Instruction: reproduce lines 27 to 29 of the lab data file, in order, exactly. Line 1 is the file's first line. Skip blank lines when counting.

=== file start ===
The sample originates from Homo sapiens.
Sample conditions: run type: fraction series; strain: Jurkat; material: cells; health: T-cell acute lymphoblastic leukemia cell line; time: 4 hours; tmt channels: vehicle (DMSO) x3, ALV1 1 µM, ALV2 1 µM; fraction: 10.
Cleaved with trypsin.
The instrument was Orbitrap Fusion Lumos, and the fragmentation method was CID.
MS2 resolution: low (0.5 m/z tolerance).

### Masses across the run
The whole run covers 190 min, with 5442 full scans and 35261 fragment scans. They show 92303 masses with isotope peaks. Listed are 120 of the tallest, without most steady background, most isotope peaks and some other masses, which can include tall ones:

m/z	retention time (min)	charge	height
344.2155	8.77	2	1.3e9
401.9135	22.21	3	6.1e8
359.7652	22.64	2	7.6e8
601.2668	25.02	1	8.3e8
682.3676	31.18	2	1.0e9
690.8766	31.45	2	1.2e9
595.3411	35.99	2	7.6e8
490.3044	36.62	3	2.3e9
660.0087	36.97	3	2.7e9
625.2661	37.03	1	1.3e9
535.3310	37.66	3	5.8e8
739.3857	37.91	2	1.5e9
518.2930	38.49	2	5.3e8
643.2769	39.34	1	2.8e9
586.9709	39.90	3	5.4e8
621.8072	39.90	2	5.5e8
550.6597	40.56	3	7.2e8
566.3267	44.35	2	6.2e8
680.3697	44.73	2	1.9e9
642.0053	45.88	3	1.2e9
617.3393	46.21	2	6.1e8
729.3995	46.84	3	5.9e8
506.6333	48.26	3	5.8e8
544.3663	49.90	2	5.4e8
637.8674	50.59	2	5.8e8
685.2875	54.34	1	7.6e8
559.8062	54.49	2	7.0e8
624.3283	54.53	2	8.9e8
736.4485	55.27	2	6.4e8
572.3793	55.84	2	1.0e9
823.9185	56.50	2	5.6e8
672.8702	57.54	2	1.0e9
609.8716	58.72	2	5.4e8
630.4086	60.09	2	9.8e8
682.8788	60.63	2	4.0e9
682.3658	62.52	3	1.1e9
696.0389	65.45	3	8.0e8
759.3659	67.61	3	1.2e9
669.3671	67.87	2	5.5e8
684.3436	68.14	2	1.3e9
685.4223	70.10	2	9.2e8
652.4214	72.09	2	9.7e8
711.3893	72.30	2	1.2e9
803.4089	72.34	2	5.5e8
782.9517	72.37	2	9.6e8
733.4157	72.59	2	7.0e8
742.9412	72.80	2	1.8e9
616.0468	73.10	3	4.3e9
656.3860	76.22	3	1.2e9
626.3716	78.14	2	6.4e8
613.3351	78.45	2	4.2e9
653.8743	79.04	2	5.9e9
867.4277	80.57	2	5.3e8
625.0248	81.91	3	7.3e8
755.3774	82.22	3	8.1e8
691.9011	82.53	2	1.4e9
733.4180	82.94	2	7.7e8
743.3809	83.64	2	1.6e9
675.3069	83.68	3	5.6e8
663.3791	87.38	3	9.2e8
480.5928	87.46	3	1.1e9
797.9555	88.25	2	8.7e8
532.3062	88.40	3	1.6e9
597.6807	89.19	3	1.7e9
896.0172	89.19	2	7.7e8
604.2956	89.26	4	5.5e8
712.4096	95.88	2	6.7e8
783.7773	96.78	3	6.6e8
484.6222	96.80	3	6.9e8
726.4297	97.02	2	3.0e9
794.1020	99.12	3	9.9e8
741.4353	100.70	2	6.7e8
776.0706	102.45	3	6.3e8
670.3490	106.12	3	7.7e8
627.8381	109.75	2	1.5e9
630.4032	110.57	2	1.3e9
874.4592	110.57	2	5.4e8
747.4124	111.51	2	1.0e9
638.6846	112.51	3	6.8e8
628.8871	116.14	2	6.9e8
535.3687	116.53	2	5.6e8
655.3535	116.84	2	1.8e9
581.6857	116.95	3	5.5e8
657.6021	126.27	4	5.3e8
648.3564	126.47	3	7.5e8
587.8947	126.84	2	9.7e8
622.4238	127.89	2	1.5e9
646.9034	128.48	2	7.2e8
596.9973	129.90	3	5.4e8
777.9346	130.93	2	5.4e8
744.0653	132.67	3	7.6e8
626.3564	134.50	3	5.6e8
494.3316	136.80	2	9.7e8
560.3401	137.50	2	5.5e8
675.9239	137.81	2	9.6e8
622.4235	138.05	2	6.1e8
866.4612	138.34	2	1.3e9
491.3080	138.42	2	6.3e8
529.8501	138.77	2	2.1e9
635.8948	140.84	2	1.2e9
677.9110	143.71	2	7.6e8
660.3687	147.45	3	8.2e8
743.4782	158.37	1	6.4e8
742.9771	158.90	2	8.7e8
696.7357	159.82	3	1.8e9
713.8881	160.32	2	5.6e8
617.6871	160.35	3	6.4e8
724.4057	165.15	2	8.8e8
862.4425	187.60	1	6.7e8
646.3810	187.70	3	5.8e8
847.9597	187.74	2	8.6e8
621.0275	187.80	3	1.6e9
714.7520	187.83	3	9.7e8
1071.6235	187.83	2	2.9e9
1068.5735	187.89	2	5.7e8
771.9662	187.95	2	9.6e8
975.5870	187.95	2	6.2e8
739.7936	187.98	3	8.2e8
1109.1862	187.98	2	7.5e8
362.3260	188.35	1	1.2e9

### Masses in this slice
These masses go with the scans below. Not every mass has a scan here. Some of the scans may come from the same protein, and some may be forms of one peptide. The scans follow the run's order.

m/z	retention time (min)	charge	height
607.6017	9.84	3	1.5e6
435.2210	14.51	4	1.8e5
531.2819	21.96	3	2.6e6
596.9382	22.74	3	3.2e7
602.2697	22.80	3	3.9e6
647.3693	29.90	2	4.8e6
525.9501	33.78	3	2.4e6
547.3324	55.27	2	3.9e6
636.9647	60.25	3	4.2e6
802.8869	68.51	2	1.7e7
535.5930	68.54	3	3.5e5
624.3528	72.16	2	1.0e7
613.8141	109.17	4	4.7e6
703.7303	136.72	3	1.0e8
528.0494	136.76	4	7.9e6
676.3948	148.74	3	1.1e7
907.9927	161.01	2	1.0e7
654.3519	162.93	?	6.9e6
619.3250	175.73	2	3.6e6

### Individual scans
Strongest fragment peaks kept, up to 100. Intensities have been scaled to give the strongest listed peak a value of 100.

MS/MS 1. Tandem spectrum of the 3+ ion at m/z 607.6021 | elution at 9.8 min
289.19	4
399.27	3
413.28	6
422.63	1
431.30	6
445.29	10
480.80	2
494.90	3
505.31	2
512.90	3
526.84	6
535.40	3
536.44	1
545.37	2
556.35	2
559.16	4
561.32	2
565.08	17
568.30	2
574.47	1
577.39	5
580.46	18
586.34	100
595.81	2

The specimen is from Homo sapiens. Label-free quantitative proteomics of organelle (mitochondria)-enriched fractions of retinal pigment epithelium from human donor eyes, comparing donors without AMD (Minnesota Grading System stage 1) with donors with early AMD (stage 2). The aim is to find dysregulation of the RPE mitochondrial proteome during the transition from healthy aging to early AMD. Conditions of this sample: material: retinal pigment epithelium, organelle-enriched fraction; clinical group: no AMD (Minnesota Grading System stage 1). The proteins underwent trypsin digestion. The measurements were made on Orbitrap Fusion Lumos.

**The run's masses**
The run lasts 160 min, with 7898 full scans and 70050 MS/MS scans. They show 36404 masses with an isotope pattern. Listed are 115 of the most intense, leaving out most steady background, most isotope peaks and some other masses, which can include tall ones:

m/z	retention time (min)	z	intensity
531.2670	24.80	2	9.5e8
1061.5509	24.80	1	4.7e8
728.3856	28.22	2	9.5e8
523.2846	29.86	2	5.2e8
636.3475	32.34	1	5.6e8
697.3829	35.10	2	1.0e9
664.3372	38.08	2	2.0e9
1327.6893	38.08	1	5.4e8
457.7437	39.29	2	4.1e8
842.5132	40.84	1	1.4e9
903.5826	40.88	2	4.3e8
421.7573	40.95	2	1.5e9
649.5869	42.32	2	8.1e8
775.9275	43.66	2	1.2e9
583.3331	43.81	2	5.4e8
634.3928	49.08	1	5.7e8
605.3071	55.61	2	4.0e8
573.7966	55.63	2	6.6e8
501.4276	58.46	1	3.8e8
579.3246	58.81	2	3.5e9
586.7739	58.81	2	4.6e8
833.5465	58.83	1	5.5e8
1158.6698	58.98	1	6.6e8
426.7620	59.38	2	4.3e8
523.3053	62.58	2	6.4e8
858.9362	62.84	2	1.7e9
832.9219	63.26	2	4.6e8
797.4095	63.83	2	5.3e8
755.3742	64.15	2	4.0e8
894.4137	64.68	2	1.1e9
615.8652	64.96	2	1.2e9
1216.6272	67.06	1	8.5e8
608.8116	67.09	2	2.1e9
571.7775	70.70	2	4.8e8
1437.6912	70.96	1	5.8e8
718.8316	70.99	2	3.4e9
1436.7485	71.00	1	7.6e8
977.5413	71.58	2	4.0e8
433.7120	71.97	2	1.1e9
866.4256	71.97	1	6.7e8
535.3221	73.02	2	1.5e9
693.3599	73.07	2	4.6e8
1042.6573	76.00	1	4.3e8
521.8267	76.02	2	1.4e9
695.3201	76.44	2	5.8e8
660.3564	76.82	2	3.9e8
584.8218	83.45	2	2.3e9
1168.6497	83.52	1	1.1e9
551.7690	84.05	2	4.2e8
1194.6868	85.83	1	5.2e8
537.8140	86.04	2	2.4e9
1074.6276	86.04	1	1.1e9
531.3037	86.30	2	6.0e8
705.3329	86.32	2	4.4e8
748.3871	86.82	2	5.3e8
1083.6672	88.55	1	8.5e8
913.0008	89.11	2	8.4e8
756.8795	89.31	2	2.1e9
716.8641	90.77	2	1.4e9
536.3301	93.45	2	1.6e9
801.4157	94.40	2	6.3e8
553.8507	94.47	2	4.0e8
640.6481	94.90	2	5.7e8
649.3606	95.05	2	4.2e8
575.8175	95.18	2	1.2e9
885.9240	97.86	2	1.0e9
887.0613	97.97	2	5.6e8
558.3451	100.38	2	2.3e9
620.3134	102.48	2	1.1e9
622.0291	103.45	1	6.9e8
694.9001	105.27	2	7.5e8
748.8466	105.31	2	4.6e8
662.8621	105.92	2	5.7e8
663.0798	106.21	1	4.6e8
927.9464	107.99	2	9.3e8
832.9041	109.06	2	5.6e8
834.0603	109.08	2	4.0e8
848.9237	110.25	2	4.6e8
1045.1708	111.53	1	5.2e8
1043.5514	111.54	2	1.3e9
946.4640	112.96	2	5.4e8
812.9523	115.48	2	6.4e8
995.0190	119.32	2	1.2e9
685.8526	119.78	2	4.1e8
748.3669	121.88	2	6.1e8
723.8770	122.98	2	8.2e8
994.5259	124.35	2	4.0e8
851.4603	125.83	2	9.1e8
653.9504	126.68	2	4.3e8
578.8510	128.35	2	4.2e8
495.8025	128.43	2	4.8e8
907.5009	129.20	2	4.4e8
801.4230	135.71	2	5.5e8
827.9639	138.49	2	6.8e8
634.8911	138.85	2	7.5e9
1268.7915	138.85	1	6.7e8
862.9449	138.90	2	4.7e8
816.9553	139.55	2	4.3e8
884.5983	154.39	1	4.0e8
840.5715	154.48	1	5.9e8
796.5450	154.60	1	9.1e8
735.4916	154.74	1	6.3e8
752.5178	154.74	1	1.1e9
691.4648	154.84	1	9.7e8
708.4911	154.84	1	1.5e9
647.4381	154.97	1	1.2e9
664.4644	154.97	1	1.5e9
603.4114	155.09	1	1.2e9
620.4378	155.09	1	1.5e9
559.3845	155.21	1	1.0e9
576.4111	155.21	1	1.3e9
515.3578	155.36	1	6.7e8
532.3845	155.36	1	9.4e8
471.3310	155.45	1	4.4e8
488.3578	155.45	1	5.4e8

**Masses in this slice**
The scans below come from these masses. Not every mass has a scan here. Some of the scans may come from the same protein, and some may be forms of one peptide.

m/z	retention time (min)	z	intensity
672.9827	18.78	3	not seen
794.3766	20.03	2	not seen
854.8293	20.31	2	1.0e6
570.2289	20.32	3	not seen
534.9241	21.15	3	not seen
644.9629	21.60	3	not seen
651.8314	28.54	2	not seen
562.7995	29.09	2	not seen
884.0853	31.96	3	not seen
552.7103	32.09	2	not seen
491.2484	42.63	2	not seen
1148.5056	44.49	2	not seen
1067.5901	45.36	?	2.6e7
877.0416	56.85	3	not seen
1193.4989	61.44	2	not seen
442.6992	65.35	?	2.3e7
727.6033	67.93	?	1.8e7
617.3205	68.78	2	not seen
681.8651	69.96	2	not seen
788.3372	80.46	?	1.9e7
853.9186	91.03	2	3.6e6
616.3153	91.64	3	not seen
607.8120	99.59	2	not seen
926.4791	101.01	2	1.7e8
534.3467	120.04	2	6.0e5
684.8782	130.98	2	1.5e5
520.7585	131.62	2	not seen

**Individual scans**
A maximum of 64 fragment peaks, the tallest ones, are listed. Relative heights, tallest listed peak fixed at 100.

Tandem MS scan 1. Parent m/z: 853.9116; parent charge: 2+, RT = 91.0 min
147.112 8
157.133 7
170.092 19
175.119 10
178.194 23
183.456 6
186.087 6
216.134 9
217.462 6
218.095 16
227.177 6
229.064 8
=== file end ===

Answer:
680.3697	44.73	2	1.9e9
642.0053	45.88	3	1.2e9
617.3393	46.21	2	6.1e8